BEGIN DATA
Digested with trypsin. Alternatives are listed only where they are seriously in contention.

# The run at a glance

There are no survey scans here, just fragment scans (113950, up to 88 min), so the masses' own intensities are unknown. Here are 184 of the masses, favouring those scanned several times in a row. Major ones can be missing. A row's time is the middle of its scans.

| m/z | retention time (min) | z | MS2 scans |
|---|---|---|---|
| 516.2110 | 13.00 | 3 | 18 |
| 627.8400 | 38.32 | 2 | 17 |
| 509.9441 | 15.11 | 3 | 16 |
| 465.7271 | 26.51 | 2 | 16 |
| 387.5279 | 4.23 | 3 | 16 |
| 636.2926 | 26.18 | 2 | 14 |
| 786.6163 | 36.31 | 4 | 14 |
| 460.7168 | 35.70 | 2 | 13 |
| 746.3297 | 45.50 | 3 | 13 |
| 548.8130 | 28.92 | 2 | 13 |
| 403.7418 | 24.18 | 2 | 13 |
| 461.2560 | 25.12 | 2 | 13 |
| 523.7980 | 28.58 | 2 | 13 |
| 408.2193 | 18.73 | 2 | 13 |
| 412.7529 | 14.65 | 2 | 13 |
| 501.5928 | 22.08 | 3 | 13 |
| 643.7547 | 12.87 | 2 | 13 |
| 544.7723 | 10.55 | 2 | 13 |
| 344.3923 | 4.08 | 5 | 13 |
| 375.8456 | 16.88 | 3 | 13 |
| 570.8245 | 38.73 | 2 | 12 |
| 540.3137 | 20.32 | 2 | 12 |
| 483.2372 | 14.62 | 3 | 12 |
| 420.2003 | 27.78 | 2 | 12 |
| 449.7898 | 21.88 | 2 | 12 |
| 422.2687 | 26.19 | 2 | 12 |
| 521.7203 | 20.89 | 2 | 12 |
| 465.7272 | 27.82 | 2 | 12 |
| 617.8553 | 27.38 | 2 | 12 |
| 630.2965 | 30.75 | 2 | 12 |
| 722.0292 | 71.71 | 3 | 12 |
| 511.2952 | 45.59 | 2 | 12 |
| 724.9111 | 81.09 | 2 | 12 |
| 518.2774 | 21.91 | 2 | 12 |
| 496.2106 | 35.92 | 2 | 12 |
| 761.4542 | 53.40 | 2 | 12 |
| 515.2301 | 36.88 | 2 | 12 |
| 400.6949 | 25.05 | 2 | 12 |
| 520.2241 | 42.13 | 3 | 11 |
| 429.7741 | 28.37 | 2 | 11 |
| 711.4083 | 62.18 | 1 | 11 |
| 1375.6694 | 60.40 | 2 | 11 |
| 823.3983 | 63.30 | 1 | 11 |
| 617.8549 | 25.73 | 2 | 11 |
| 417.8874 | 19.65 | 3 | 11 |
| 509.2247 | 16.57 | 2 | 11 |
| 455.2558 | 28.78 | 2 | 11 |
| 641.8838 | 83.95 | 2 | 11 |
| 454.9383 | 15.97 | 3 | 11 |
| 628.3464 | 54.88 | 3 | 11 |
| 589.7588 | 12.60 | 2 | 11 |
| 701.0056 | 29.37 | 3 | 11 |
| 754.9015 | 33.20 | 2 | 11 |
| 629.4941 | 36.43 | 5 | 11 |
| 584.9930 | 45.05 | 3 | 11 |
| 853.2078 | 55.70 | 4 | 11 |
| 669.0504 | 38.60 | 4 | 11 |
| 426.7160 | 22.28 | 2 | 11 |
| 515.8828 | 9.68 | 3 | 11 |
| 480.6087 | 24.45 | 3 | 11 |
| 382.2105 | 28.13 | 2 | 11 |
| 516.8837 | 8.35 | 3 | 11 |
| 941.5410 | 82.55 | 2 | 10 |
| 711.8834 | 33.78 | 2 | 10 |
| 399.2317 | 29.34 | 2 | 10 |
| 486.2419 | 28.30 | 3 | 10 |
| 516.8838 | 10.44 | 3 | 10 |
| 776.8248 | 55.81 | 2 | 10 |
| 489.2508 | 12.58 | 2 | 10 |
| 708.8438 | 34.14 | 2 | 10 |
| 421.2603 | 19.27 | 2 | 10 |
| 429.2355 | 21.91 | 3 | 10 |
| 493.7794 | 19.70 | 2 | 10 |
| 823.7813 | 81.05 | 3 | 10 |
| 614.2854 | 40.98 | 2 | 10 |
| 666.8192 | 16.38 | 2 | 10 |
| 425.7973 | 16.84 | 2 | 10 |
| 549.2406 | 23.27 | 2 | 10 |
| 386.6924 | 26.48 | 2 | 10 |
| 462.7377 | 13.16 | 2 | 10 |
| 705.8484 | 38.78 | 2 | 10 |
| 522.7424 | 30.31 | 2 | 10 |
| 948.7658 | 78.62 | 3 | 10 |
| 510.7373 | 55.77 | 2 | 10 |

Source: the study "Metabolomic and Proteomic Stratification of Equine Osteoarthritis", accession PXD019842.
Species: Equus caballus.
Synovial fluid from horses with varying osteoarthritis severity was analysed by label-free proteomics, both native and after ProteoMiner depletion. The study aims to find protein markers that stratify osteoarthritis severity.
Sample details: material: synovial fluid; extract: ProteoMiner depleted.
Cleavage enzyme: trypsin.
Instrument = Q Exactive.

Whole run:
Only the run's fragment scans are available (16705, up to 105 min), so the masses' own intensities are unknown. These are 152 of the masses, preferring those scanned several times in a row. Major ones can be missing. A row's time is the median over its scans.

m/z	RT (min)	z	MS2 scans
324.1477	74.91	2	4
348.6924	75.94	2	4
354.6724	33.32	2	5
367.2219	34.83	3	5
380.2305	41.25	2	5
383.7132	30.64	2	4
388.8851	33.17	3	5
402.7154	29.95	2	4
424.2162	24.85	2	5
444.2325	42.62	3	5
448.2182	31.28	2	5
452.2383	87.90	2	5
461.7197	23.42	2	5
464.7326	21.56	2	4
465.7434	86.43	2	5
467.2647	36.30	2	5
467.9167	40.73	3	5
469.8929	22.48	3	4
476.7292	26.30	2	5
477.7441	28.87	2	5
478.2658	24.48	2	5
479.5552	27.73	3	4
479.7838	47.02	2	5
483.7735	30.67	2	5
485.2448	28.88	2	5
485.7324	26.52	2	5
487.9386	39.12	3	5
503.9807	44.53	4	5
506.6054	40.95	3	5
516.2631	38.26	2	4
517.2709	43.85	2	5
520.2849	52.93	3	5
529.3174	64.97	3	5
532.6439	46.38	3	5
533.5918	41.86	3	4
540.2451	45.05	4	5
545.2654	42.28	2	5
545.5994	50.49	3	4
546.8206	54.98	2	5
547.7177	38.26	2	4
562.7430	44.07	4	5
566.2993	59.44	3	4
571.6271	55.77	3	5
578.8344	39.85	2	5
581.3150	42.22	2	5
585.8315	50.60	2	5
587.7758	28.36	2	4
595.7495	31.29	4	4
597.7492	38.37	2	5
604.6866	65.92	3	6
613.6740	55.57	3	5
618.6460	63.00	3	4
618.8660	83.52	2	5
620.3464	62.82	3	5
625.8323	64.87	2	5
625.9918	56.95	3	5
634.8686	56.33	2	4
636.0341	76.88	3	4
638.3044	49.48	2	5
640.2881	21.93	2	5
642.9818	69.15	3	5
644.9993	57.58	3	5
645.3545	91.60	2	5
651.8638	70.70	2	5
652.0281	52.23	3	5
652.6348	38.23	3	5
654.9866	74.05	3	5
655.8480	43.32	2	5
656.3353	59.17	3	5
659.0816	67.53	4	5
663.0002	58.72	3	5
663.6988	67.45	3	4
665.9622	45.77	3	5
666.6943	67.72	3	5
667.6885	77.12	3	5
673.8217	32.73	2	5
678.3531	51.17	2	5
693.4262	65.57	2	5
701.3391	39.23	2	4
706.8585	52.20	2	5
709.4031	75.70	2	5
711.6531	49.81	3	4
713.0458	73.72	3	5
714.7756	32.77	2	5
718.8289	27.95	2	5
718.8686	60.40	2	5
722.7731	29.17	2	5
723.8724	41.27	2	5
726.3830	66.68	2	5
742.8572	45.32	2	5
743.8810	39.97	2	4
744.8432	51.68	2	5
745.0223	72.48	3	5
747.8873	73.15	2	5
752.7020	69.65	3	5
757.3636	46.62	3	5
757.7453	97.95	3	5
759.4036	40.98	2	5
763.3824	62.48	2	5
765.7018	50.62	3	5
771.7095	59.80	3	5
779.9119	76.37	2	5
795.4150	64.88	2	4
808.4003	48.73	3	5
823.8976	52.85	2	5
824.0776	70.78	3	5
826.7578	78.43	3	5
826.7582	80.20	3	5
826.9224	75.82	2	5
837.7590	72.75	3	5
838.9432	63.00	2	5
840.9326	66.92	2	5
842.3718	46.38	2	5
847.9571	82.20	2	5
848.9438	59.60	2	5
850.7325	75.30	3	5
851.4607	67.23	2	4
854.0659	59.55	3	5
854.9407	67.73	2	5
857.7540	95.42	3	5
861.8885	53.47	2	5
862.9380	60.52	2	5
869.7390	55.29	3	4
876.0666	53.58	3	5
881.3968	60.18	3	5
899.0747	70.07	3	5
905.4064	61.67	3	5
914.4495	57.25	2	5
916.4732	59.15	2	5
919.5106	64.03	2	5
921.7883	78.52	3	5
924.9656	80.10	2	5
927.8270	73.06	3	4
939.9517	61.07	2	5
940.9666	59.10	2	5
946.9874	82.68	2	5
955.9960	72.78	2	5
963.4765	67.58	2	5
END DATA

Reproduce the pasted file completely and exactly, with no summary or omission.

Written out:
Digested with trypsin. Alternatives are listed only where they are seriously in contention.

# The run at a glance

There are no survey scans here, just fragment scans (113950, up to 88 min), so the masses' own intensities are unknown. Here are 184 of the masses, favouring those scanned several times in a row. Major ones can be missing. A row's time is the middle of its scans.

| m/z | retention time (min) | z | MS2 scans |
|---|---|---|---|
| 516.2110 | 13.00 | 3 | 18 |
| 627.8400 | 38.32 | 2 | 17 |
| 509.9441 | 15.11 | 3 | 16 |
| 465.7271 | 26.51 | 2 | 16 |
| 387.5279 | 4.23 | 3 | 16 |
| 636.2926 | 26.18 | 2 | 14 |
| 786.6163 | 36.31 | 4 | 14 |
| 460.7168 | 35.70 | 2 | 13 |
| 746.3297 | 45.50 | 3 | 13 |
| 548.8130 | 28.92 | 2 | 13 |
| 403.7418 | 24.18 | 2 | 13 |
| 461.2560 | 25.12 | 2 | 13 |
| 523.7980 | 28.58 | 2 | 13 |
| 408.2193 | 18.73 | 2 | 13 |
| 412.7529 | 14.65 | 2 | 13 |
| 501.5928 | 22.08 | 3 | 13 |
| 643.7547 | 12.87 | 2 | 13 |
| 544.7723 | 10.55 | 2 | 13 |
| 344.3923 | 4.08 | 5 | 13 |
| 375.8456 | 16.88 | 3 | 13 |
| 570.8245 | 38.73 | 2 | 12 |
| 540.3137 | 20.32 | 2 | 12 |
| 483.2372 | 14.62 | 3 | 12 |
| 420.2003 | 27.78 | 2 | 12 |
| 449.7898 | 21.88 | 2 | 12 |
| 422.2687 | 26.19 | 2 | 12 |
| 521.7203 | 20.89 | 2 | 12 |
| 465.7272 | 27.82 | 2 | 12 |
| 617.8553 | 27.38 | 2 | 12 |
| 630.2965 | 30.75 | 2 | 12 |
| 722.0292 | 71.71 | 3 | 12 |
| 511.2952 | 45.59 | 2 | 12 |
| 724.9111 | 81.09 | 2 | 12 |
| 518.2774 | 21.91 | 2 | 12 |
| 496.2106 | 35.92 | 2 | 12 |
| 761.4542 | 53.40 | 2 | 12 |
| 515.2301 | 36.88 | 2 | 12 |
| 400.6949 | 25.05 | 2 | 12 |
| 520.2241 | 42.13 | 3 | 11 |
| 429.7741 | 28.37 | 2 | 11 |
| 711.4083 | 62.18 | 1 | 11 |
| 1375.6694 | 60.40 | 2 | 11 |
| 823.3983 | 63.30 | 1 | 11 |
| 617.8549 | 25.73 | 2 | 11 |
| 417.8874 | 19.65 | 3 | 11 |
| 509.2247 | 16.57 | 2 | 11 |
| 455.2558 | 28.78 | 2 | 11 |
| 641.8838 | 83.95 | 2 | 11 |
| 454.9383 | 15.97 | 3 | 11 |
| 628.3464 | 54.88 | 3 | 11 |
| 589.7588 | 12.60 | 2 | 11 |
| 701.0056 | 29.37 | 3 | 11 |
| 754.9015 | 33.20 | 2 | 11 |
| 629.4941 | 36.43 | 5 | 11 |
| 584.9930 | 45.05 | 3 | 11 |
| 853.2078 | 55.70 | 4 | 11 |
| 669.0504 | 38.60 | 4 | 11 |
| 426.7160 | 22.28 | 2 | 11 |
| 515.8828 | 9.68 | 3 | 11 |
| 480.6087 | 24.45 | 3 | 11 |
| 382.2105 | 28.13 | 2 | 11 |
| 516.8837 | 8.35 | 3 | 11 |
| 941.5410 | 82.55 | 2 | 10 |
| 711.8834 | 33.78 | 2 | 10 |
| 399.2317 | 29.34 | 2 | 10 |
| 486.2419 | 28.30 | 3 | 10 |
| 516.8838 | 10.44 | 3 | 10 |
| 776.8248 | 55.81 | 2 | 10 |
| 489.2508 | 12.58 | 2 | 10 |
| 708.8438 | 34.14 | 2 | 10 |
| 421.2603 | 19.27 | 2 | 10 |
| 429.2355 | 21.91 | 3 | 10 |
| 493.7794 | 19.70 | 2 | 10 |
| 823.7813 | 81.05 | 3 | 10 |
| 614.2854 | 40.98 | 2 | 10 |
| 666.8192 | 16.38 | 2 | 10 |
| 425.7973 | 16.84 | 2 | 10 |
| 549.2406 | 23.27 | 2 | 10 |
| 386.6924 | 26.48 | 2 | 10 |
| 462.7377 | 13.16 | 2 | 10 |
| 705.8484 | 38.78 | 2 | 10 |
| 522.7424 | 30.31 | 2 | 10 |
| 948.7658 | 78.62 | 3 | 10 |
| 510.7373 | 55.77 | 2 | 10 |

Source: the study "Metabolomic and Proteomic Stratification of Equine Osteoarthritis", accession PXD019842.
Species: Equus caballus.
Synovial fluid from horses with varying osteoarthritis severity was analysed by label-free proteomics, both native and after ProteoMiner depletion. The study aims to find protein markers that stratify osteoarthritis severity.
Sample details: material: synovial fluid; extract: ProteoMiner depleted.
Cleavage enzyme: trypsin.
Instrument = Q Exactive.

Whole run:
Only the run's fragment scans are available (16705, up to 105 min), so the masses' own intensities are unknown. These are 152 of the masses, preferring those scanned several times in a row. Major ones can be missing. A row's time is the median over its scans.

m/z	RT (min)	z	MS2 scans
324.1477	74.91	2	4
348.6924	75.94	2	4
354.6724	33.32	2	5
367.2219	34.83	3	5
380.2305	41.25	2	5
383.7132	30.64	2	4
388.8851	33.17	3	5
402.7154	29.95	2	4
424.2162	24.85	2	5
444.2325	42.62	3	5
448.2182	31.28	2	5
452.2383	87.90	2	5
461.7197	23.42	2	5
464.7326	21.56	2	4
465.7434	86.43	2	5
467.2647	36.30	2	5
467.9167	40.73	3	5
469.8929	22.48	3	4
476.7292	26.30	2	5
477.7441	28.87	2	5
478.2658	24.48	2	5
479.5552	27.73	3	4
479.7838	47.02	2	5
483.7735	30.67	2	5
485.2448	28.88	2	5
485.7324	26.52	2	5
487.9386	39.12	3	5
503.9807	44.53	4	5
506.6054	40.95	3	5
516.2631	38.26	2	4
517.2709	43.85	2	5
520.2849	52.93	3	5
529.3174	64.97	3	5
532.6439	46.38	3	5
533.5918	41.86	3	4
540.2451	45.05	4	5
545.2654	42.28	2	5
545.5994	50.49	3	4
546.8206	54.98	2	5
547.7177	38.26	2	4
562.7430	44.07	4	5
566.2993	59.44	3	4
571.6271	55.77	3	5
578.8344	39.85	2	5
581.3150	42.22	2	5
585.8315	50.60	2	5
587.7758	28.36	2	4
595.7495	31.29	4	4
597.7492	38.37	2	5
604.6866	65.92	3	6
613.6740	55.57	3	5
618.6460	63.00	3	4
618.8660	83.52	2	5
620.3464	62.82	3	5
625.8323	64.87	2	5
625.9918	56.95	3	5
634.8686	56.33	2	4
636.0341	76.88	3	4
638.3044	49.48	2	5
640.2881	21.93	2	5
642.9818	69.15	3	5
644.9993	57.58	3	5
645.3545	91.60	2	5
651.8638	70.70	2	5
652.0281	52.23	3	5
652.6348	38.23	3	5
654.9866	74.05	3	5
655.8480	43.32	2	5
656.3353	59.17	3	5
659.0816	67.53	4	5
663.0002	58.72	3	5
663.6988	67.45	3	4
665.9622	45.77	3	5
666.6943	67.72	3	5
667.6885	77.12	3	5
673.8217	32.73	2	5
678.3531	51.17	2	5
693.4262	65.57	2	5
701.3391	39.23	2	4
706.8585	52.20	2	5
709.4031	75.70	2	5
711.6531	49.81	3	4
713.0458	73.72	3	5
714.7756	32.77	2	5
718.8289	27.95	2	5
718.8686	60.40	2	5
722.7731	29.17	2	5
723.8724	41.27	2	5
726.3830	66.68	2	5
742.8572	45.32	2	5
743.8810	39.97	2	4
744.8432	51.68	2	5
745.0223	72.48	3	5
747.8873	73.15	2	5
752.7020	69.65	3	5
757.3636	46.62	3	5
757.7453	97.95	3	5
759.4036	40.98	2	5
763.3824	62.48	2	5
765.7018	50.62	3	5
771.7095	59.80	3	5
779.9119	76.37	2	5
795.4150	64.88	2	4
808.4003	48.73	3	5
823.8976	52.85	2	5
824.0776	70.78	3	5
826.7578	78.43	3	5
826.7582	80.20	3	5
826.9224	75.82	2	5
837.7590	72.75	3	5
838.9432	63.00	2	5
840.9326	66.92	2	5
842.3718	46.38	2	5
847.9571	82.20	2	5
848.9438	59.60	2	5
850.7325	75.30	3	5
851.4607	67.23	2	4
854.0659	59.55	3	5
854.9407	67.73	2	5
857.7540	95.42	3	5
861.8885	53.47	2	5
862.9380	60.52	2	5
869.7390	55.29	3	4
876.0666	53.58	3	5
881.3968	60.18	3	5
899.0747	70.07	3	5
905.4064	61.67	3	5
914.4495	57.25	2	5
916.4732	59.15	2	5
919.5106	64.03	2	5
921.7883	78.52	3	5
924.9656	80.10	2	5
927.8270	73.06	3	4
939.9517	61.07	2	5
940.9666	59.10	2	5
946.9874	82.68	2	5
955.9960	72.78	2	5
963.4765	67.58	2	5